It’s an honour for me that you have decided to read this “About” page, among a gazillion other things you can browse on the Internet right now.
My name is Stanislav Bozhkov (I can be found online as Stan Bright). I’m a Bulgarian who lives in Sydney, Australia. I consider myself lucky, as I can say Bulgaria is a really great place to grow up and grow as a person, and Sydney (and Australia in general) is one of the best placed to live and enjoy life.
I’m a software engineer and entrepreneur. I tweet as @StanBright, and you can find me on LinkedIn, too. I’m passionate about software development, automation, productivity, business, philosophy, good books, a healthy and active lifestyle and building products that improve people’s lives. I consider myself a polymath… yet I’m aware that I’m a lifetime away of becoming one.
The best way to contact me is by sending an email to email@example.com or on Twitter.
I have a now page, too.
The information below is in reverse chronological order.
Starting (up) again (2019 - now)
After moving to Australia in 2017, I started work at a local payment processor and a growing and bootstrapped start-up - Fat Zebra. I spent two years there working as a senior software engineer (Ruby on Rails). I had a great time. At some point, though, I started having the aspirations of working on my own ideas. Again. Full-time. So, around the middle of 2019 I quit FZ and started working full-time on my side-projects SaaSHub & LibHunt.
Moving to Sydney, Australia (2017)
Around 2014 I got the idea of making a big change. I did some research on where could be the best place to live (for me). Long story short - I moved to Australia with my girlfriend/partner in Jan 2017. Neither of us had put feet in Oz before that, but both of us were excited.
Having lived here for a while now I am assured that Sydney, Australia is the best place to live, offering a great work-life balance, plenty of job and entertainment opportunities, great people, amazing climate and basically almost everything one could need to enjoy life. The only downside is its being too far from the rest of the world (which is an upside as well in some cases).
Receipt Bank and side-projects (2010 - 2016)
After my grown-up startup, I wanted to start something by myself. So, I tried freelancing and working on some side projects. Just a few months after leaving svejo.net, I got contacted by Receipt Bank (it was named ‘Receipt Farm’ at that point). A UK based company had bought a simple SaaS software based on Ruby on Rails and had great ideas on how to develop it. However, they had a small team of Java developers based in Sofia, Bulgaria. I was introduced as an external consultant to help the team with my Ruby on Rails experience. I hadn’t planned for that, but my relationship with Receipt Bank lasted 5 years! I simply loved working with both the founders in London and the team in Bulgaria. Again, I had an amazing experience and learned and contributed a lot. Two of my more significant projects there were building their billing system and the extraction engine (ML) that extracts all key attributes of a random receipt or invoice.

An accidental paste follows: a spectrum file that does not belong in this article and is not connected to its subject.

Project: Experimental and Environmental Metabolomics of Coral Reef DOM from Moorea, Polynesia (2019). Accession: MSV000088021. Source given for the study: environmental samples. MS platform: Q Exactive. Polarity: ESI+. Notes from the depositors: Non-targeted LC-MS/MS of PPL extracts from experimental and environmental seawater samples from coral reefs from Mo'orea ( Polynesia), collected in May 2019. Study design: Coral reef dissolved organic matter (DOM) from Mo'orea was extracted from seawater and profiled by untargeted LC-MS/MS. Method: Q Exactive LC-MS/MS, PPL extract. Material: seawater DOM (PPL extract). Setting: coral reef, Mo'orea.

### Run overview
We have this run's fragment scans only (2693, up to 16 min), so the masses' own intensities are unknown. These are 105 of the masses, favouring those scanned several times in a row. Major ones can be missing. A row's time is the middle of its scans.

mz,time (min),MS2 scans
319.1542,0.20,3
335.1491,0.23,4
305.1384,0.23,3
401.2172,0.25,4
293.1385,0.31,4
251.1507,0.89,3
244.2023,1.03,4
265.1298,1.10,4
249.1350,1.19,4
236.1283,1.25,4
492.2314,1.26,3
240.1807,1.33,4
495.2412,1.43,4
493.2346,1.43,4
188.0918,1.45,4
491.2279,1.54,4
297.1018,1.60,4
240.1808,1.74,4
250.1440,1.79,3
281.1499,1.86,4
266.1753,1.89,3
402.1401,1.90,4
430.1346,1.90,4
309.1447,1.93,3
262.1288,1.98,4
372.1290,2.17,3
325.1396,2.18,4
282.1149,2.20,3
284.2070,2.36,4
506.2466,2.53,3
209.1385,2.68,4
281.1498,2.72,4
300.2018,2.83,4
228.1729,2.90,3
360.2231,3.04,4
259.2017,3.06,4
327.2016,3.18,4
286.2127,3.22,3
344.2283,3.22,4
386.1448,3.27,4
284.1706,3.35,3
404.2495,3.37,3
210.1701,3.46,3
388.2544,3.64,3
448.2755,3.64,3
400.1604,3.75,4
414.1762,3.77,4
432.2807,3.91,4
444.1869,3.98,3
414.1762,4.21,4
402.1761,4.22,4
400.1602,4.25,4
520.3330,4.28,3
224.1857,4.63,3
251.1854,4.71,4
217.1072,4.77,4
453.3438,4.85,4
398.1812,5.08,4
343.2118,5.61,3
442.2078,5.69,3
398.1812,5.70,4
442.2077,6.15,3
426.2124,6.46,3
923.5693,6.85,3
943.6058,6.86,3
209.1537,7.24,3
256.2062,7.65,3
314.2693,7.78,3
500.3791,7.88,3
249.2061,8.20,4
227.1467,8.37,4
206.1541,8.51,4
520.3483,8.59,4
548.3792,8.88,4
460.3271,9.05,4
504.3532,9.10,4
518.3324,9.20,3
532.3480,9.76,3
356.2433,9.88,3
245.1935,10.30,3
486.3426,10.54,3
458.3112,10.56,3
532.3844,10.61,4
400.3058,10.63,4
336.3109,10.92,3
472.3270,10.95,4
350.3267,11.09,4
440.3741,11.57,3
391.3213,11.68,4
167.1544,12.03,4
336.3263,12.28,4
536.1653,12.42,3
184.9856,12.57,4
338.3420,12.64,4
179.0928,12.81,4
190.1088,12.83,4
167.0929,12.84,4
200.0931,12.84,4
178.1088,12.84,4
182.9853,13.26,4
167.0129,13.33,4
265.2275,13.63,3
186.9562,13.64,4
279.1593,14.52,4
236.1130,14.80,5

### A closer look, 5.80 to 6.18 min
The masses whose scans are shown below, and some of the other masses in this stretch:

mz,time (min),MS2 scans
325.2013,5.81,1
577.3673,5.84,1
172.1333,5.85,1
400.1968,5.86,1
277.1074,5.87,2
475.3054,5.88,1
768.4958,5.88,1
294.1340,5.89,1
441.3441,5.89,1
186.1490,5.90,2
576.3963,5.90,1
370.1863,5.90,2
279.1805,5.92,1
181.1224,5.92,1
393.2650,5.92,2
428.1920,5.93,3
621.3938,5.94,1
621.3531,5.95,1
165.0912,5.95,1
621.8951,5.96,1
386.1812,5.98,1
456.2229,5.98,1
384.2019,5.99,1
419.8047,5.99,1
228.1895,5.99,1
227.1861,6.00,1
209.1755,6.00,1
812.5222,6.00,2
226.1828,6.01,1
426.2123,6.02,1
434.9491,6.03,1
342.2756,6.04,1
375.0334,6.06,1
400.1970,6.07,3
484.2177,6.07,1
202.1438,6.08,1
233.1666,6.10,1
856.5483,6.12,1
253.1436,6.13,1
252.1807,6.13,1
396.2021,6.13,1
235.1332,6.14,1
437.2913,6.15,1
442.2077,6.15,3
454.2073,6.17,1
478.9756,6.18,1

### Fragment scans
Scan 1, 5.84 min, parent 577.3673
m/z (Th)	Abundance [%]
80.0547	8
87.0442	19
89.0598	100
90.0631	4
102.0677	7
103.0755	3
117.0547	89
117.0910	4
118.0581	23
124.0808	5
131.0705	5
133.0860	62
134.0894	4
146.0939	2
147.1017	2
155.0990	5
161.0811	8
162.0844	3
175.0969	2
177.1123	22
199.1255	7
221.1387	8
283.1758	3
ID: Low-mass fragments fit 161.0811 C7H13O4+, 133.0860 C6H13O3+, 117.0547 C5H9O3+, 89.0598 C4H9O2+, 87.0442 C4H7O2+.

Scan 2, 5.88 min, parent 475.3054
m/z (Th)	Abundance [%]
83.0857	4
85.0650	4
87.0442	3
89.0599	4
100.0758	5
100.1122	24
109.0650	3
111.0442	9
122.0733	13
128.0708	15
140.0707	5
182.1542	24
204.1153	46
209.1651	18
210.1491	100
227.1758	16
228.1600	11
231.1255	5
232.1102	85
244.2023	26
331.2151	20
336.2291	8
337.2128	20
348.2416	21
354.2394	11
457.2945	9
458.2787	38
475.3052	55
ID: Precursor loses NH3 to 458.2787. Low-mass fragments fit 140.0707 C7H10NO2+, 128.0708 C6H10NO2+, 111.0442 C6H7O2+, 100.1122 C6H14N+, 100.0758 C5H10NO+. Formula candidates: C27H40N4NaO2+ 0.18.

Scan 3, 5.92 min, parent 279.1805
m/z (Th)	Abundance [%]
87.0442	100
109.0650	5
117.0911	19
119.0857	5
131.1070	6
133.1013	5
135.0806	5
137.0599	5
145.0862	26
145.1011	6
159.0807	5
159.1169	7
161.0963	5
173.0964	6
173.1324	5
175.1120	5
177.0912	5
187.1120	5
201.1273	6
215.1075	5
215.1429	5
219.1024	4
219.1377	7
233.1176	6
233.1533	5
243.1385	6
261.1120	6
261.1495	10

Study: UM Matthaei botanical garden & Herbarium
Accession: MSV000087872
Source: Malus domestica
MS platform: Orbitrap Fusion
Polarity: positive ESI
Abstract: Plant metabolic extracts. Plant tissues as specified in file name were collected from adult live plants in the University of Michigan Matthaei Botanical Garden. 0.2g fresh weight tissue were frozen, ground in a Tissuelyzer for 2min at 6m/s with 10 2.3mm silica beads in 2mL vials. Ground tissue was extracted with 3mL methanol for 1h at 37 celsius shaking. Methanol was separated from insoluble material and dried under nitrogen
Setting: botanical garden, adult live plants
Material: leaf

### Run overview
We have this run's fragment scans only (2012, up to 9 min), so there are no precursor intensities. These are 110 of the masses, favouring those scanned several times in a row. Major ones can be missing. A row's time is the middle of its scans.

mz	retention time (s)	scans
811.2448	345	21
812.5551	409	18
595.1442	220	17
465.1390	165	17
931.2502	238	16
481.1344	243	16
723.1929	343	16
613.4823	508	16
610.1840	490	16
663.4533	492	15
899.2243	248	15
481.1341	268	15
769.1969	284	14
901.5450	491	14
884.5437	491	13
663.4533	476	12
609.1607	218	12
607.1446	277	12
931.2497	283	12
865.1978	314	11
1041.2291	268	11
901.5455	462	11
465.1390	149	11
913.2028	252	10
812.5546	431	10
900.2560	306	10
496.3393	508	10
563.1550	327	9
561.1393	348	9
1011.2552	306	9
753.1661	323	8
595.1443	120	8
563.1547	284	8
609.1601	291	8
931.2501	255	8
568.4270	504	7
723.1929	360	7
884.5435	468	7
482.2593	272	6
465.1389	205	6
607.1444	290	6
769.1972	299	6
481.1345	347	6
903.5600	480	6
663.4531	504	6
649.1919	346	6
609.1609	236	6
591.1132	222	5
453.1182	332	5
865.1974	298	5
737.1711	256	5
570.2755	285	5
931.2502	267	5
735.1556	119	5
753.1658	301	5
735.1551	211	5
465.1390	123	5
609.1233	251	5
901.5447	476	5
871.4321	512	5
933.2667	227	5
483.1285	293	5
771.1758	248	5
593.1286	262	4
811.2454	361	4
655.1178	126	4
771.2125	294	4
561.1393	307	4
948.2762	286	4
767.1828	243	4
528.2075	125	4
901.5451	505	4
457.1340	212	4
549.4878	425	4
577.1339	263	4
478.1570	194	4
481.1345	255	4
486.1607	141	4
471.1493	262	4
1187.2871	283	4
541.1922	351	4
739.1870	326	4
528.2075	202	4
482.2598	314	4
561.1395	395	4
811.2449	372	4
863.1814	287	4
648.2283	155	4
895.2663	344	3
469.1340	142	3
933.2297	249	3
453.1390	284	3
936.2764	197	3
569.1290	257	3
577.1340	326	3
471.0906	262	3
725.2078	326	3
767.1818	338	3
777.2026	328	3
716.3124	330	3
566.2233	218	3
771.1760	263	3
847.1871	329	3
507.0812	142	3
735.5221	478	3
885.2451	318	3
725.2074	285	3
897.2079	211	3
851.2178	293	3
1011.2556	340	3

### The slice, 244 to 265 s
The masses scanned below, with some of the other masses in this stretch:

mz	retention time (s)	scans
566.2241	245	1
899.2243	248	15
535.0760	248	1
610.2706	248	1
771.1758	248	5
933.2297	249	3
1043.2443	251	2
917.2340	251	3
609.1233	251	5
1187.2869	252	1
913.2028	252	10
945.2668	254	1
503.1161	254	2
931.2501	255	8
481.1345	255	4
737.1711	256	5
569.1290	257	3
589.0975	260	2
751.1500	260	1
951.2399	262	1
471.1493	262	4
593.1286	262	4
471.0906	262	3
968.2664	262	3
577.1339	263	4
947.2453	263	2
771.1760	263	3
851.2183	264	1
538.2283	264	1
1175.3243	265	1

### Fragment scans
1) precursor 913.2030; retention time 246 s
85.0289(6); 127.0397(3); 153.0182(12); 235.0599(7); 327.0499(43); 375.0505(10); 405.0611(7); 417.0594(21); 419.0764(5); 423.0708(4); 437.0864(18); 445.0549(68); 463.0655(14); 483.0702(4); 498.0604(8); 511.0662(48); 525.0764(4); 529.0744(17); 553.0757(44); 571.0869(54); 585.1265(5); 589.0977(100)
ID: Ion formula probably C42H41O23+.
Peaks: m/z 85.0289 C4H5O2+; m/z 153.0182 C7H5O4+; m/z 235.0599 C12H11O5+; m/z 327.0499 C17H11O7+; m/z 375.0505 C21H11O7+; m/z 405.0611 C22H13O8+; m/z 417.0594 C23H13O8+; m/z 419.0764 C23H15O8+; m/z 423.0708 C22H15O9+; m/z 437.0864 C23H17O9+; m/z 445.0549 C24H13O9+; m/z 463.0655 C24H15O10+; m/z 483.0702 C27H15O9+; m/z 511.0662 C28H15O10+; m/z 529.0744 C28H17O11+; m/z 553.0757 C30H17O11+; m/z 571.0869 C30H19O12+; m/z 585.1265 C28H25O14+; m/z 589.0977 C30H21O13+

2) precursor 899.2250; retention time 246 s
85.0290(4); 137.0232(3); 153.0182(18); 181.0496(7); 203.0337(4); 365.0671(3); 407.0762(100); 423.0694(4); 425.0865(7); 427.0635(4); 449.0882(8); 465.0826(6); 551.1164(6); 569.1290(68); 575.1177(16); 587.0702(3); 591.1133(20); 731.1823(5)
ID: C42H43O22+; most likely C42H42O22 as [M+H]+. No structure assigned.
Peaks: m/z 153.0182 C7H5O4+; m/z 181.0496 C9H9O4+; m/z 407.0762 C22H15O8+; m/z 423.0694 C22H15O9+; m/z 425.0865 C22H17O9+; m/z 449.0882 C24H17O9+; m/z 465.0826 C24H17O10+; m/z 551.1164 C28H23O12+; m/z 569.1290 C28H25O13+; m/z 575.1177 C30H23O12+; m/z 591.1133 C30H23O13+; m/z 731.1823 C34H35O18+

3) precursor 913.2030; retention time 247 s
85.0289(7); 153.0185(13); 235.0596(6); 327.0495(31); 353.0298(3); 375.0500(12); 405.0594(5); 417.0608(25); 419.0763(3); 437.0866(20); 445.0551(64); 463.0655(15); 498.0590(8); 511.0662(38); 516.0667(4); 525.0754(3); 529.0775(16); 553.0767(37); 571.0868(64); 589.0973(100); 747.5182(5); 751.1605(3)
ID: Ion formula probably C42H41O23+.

First entrepreneurship endeavours (2007 - 2009)
Living in a tiny 10 m2 room in an old students’ dormitory in Sofia, a friend of mine and I built the biggest link-sharing social network in Bulgaria at that time - svejo.net (translated fresh.net). It was, more or less, a Digg.com clone with some differences and focused on the local blogging community. Facebook and Twitter didn’t exist at that point. Developing that project from the ground up was the best experience I could get as a 20-something boy. At its peak, the project had about 3M monthly visits (that was big for a country of 7M).
Some random early-age facts (< 2007)
I’ve been dealing with computers since 14 years old (my parents had to take a loan to buy me a computer). While I am largely a self-learner, I studied in a high school which built to support the micro-processors factory next door. So, I learned the basics of both programming and how hardware works (CPUs, memory, mainboards, etc.) relatively early in my life.
When I was 16, I used to be the president of a students company (called “Future Star”) through one of Junior Achievement’s programs. We were baking and selling peanut butter cookies and organizing parties.